The jCenter & Bintray is Shutting Down. Now What?
Update — 11th February 2021
To better support the community in this migration, JFrog has extended the JCenter new package versions submission deadline through March 31st 2021. This means that open source library creators who have libraries hosted on JCenter through Bintray can add more versions till March 31st 2021.
For normal Android app developers, the JCenter repository will keep serving packages for 12 months until February 1st 2022. Only the JCenter REST API and UI will be sunsetted on May 1st 2021. This means that if your app uses jcenter maven for any third-party libraries, then your app can be compiled until next year February 2022. So, you should start migrating to other repositories given the time of 1 year now.
If you are an Android developer and have some open source libraries available on jCenter, then you would have received an email from JFrog team today. This emails says that JFrog is shutting down the jCenter, Bintray and some other services starting from May 1, 2021. This merely leaves about 3 months to update your projects regardless if you are open source library developer or not.
The jCenter is the very important part of Android development because a major fraction of Android artifacts are hosted on this site. Android Studio uses the jCenter and Google Maven by default in all the projects created by New Project wizard.
Now, since jCenter is shutting down, what this means for Android developers and how does this deadline of May 1, 2021 affects Android apps globally. I am going to explain this in two perspectives: for normal Android app developers and open source Android library creators.
I’m an Android app developer
As an Android app developer, your project includes many depenencies in your gradle files. These include the plugins such as
kapt or libraries like Material Components, AppCompat, Kotlin Runtime, and third-party open source libraries. These dependencies are used in form of artifacts by Android Studio in your applications. Some of these artifacts are available on Google Maven, Jitpack, and MavenCentral but most of these are hosted on jCenter. This makes jCenter a sort of central repository for all these artifacts and developers have been relying on it for years. But not anymore…
With the jCenter’s demise, it would be hard to just even compile the project and build APK from it. The easiest way to check if your app depends on jCenter or not is to replace jCenter with
mavenCentral in your
build.gradle files. A lot of artifacts are synced and mirrored on Maven Central from jCenter, so it’s possible that your app works with Maven Central. But, if it doesn’t, you will get some error like this:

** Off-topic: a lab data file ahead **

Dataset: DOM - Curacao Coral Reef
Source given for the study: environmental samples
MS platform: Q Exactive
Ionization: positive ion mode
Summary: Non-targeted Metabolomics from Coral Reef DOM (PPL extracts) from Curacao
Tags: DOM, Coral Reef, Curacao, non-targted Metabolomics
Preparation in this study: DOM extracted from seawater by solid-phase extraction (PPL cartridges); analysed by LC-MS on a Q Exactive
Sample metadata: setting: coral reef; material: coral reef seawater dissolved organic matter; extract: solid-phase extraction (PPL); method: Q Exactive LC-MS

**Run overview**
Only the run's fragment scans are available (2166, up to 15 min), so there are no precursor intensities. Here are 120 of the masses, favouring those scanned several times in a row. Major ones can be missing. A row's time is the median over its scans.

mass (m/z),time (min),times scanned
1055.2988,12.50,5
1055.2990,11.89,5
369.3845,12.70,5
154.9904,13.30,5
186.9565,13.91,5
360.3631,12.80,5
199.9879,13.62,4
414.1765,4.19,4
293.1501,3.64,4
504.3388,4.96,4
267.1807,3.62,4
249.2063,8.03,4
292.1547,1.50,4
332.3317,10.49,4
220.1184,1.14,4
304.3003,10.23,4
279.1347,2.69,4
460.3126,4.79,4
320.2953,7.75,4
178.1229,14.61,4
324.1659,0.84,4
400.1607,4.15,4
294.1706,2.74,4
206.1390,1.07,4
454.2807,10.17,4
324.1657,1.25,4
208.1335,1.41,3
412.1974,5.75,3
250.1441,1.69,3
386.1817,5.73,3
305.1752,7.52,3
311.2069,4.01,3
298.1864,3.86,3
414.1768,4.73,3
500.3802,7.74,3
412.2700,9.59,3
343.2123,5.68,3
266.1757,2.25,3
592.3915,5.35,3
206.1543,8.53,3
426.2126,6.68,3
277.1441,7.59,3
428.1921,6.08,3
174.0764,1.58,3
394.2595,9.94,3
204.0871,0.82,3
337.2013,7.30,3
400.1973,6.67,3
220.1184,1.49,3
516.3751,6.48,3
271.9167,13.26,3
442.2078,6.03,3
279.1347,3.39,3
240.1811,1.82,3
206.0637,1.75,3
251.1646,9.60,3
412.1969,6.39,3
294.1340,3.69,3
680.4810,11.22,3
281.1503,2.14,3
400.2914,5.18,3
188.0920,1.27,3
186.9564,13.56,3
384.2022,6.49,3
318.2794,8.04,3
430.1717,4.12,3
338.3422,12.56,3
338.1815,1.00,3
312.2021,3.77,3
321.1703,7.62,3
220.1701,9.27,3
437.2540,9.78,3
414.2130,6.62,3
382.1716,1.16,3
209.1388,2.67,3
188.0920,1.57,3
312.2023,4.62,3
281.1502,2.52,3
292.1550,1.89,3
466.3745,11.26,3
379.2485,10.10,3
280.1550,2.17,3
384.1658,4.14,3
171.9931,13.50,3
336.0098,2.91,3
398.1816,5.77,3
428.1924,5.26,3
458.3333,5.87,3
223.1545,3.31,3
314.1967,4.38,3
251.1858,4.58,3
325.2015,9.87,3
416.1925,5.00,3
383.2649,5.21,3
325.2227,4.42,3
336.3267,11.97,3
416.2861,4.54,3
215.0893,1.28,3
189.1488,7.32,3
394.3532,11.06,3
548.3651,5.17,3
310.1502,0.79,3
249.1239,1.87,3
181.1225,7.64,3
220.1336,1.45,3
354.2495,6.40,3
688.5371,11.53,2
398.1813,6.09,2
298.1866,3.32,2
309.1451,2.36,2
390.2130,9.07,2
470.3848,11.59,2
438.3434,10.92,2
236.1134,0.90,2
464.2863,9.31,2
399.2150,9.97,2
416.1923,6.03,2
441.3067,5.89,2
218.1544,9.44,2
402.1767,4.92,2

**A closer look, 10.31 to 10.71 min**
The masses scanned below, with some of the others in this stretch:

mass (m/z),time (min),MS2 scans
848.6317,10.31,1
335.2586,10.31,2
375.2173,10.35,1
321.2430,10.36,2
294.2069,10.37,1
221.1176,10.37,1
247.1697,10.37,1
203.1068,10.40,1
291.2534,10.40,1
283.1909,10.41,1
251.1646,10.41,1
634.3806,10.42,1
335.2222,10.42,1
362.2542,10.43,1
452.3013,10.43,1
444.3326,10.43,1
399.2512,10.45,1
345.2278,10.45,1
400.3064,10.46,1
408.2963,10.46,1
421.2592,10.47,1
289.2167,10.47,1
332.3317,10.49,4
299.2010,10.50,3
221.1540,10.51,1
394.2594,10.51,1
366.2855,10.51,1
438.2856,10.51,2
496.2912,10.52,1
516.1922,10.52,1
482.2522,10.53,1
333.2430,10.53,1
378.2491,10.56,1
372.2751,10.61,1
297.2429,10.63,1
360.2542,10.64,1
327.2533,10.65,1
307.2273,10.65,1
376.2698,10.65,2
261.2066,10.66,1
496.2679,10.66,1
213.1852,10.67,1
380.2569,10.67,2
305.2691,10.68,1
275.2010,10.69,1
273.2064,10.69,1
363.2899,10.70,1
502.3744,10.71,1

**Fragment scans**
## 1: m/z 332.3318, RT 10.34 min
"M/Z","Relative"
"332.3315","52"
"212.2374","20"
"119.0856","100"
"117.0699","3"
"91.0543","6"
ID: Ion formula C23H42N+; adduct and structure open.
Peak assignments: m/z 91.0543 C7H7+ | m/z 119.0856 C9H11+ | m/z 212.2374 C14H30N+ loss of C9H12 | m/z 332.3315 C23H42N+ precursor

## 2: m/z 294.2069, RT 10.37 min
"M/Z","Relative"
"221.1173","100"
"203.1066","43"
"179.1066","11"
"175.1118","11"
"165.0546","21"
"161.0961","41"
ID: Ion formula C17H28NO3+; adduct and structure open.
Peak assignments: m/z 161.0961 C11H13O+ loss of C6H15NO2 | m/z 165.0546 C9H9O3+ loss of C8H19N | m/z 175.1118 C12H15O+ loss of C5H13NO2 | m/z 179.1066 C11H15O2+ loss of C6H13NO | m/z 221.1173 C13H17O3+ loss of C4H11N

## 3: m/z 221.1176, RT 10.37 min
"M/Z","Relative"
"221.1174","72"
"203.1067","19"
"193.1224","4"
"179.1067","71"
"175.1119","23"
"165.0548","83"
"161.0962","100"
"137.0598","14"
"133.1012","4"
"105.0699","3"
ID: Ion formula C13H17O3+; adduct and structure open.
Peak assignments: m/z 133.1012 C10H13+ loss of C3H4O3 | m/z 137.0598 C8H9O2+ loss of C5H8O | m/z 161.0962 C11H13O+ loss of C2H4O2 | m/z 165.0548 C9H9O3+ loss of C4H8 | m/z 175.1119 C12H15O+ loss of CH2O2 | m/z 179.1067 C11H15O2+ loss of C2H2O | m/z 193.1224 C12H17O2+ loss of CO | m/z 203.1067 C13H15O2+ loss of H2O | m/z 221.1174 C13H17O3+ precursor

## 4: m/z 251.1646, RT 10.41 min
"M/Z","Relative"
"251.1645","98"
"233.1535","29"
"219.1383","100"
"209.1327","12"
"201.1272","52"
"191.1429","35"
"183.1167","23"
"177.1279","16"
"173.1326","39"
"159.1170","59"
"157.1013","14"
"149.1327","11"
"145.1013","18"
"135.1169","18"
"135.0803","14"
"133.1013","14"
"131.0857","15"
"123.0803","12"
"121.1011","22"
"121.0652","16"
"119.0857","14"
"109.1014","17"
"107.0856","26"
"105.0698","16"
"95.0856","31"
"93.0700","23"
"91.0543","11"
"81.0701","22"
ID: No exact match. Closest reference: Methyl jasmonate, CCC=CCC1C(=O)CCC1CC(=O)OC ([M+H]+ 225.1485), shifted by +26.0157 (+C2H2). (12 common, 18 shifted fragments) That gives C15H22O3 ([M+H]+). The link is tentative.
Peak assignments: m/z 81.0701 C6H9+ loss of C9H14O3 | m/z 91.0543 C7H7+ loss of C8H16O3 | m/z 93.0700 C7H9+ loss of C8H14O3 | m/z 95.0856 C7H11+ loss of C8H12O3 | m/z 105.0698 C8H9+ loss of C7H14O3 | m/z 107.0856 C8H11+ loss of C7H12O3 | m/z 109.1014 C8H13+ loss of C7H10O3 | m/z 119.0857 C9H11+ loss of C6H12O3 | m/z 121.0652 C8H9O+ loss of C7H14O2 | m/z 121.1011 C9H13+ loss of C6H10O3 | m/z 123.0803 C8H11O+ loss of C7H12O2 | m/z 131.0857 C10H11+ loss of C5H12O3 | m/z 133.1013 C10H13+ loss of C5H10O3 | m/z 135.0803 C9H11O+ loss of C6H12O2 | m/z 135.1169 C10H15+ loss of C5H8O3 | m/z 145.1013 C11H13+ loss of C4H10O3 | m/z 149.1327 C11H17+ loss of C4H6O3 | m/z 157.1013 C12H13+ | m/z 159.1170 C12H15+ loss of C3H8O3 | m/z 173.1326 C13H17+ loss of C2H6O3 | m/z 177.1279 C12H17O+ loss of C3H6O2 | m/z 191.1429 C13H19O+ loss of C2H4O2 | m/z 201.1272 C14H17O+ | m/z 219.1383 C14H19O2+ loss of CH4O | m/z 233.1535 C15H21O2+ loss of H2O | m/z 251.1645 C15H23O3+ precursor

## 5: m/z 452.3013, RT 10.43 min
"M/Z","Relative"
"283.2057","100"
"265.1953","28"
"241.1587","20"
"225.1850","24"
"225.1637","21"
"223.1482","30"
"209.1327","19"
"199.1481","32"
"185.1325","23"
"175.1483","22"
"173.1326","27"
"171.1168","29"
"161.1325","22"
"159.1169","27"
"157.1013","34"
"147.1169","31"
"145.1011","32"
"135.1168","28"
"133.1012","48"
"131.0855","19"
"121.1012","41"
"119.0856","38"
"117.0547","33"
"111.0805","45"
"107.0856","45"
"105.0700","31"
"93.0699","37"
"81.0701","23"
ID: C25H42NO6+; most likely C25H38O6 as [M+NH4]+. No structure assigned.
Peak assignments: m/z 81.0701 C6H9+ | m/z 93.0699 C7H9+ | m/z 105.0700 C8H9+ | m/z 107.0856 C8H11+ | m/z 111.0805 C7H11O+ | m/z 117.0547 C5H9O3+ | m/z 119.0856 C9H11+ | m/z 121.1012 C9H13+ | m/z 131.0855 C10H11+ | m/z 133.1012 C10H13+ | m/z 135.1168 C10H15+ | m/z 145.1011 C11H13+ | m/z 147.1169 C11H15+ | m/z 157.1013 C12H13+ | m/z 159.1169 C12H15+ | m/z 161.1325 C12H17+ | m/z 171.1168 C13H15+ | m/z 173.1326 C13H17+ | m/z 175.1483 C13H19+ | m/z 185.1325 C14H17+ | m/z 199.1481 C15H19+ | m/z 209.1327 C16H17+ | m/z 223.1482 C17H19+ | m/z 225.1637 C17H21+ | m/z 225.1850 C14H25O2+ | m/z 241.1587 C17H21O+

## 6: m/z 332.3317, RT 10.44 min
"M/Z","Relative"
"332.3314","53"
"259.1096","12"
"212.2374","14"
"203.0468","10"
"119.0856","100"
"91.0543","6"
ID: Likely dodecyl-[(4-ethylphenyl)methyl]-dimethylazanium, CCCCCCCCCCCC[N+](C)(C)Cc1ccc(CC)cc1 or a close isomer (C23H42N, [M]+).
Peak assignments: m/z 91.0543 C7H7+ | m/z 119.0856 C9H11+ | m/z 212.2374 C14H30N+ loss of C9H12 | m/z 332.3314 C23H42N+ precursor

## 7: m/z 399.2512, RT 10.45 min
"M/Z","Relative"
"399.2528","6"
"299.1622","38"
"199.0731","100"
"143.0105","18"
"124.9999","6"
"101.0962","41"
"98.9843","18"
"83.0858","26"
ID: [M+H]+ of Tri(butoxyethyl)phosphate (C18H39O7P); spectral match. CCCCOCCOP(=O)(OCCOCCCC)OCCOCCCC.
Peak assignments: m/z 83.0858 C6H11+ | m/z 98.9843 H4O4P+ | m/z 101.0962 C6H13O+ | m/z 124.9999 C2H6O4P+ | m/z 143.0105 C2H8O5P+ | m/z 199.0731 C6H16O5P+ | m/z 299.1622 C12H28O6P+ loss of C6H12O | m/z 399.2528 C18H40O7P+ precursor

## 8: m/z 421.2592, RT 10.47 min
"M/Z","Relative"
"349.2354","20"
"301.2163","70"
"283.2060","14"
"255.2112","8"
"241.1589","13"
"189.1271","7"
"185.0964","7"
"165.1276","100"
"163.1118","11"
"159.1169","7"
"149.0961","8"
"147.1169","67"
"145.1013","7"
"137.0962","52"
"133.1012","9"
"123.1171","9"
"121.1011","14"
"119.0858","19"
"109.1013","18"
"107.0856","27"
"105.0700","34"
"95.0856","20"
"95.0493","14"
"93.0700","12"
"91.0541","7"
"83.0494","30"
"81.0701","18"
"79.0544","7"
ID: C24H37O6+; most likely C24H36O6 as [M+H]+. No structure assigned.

* What went wrong: Could not determine the dependencies of task ':app:assembleDebug'. > Could not resolve all artifacts for configuration ':app:debugCompileClasspath'. > Could not find com.wajahatkarim3:easyflipview:1.0.0. Required by: project :app
And for the libraries which throws this error above, you need to wait for when the library creators host it on some other repository and make it available again. You can let these developers know by creating an issue like this on their library projects. Jereon Mols has explained this in more details on his article about migrating from jCenter. You can read it here.
I’m an Android open source library creator
If you have created any open source library for Android and is hosted on jCenter through Bintray, then you need to figure out where you can move your library now. There are multiple solutions such as Jitpack, MavenCentral, Github Artifacts, Google Cloud, or even your own hosting solution. I would recommend the MavenCentral.
Ideally, you should host all versions of your library, so that the developers who use older versions don’t face any issue with their projects. But, if you are in hurry and don’t have much time on your plate to accomodate this migration, the least you should do is deploy the latest version of your all libraries on any other hosting repository like MavenCentral.
There are many different articles available on how to deploy your library on MavenCentral. Here are my favorite ones listed below.
First is from a very good friend of mine Waseef Akhtar detailing the whole step-by-step manual process of hosting Android library artifacts on MavenCentral.
Other one, which is a little more automated than previous from Márton Braun.
Finally, there’s some more details on this topic given by a Googler Chris Banes with some links and example libraries with the settings hosted on MavenCentral in this article.
At the end, please don’t forget to Subscribe to my newsletter to get more tutorials and tips on Android development directly in your inbox.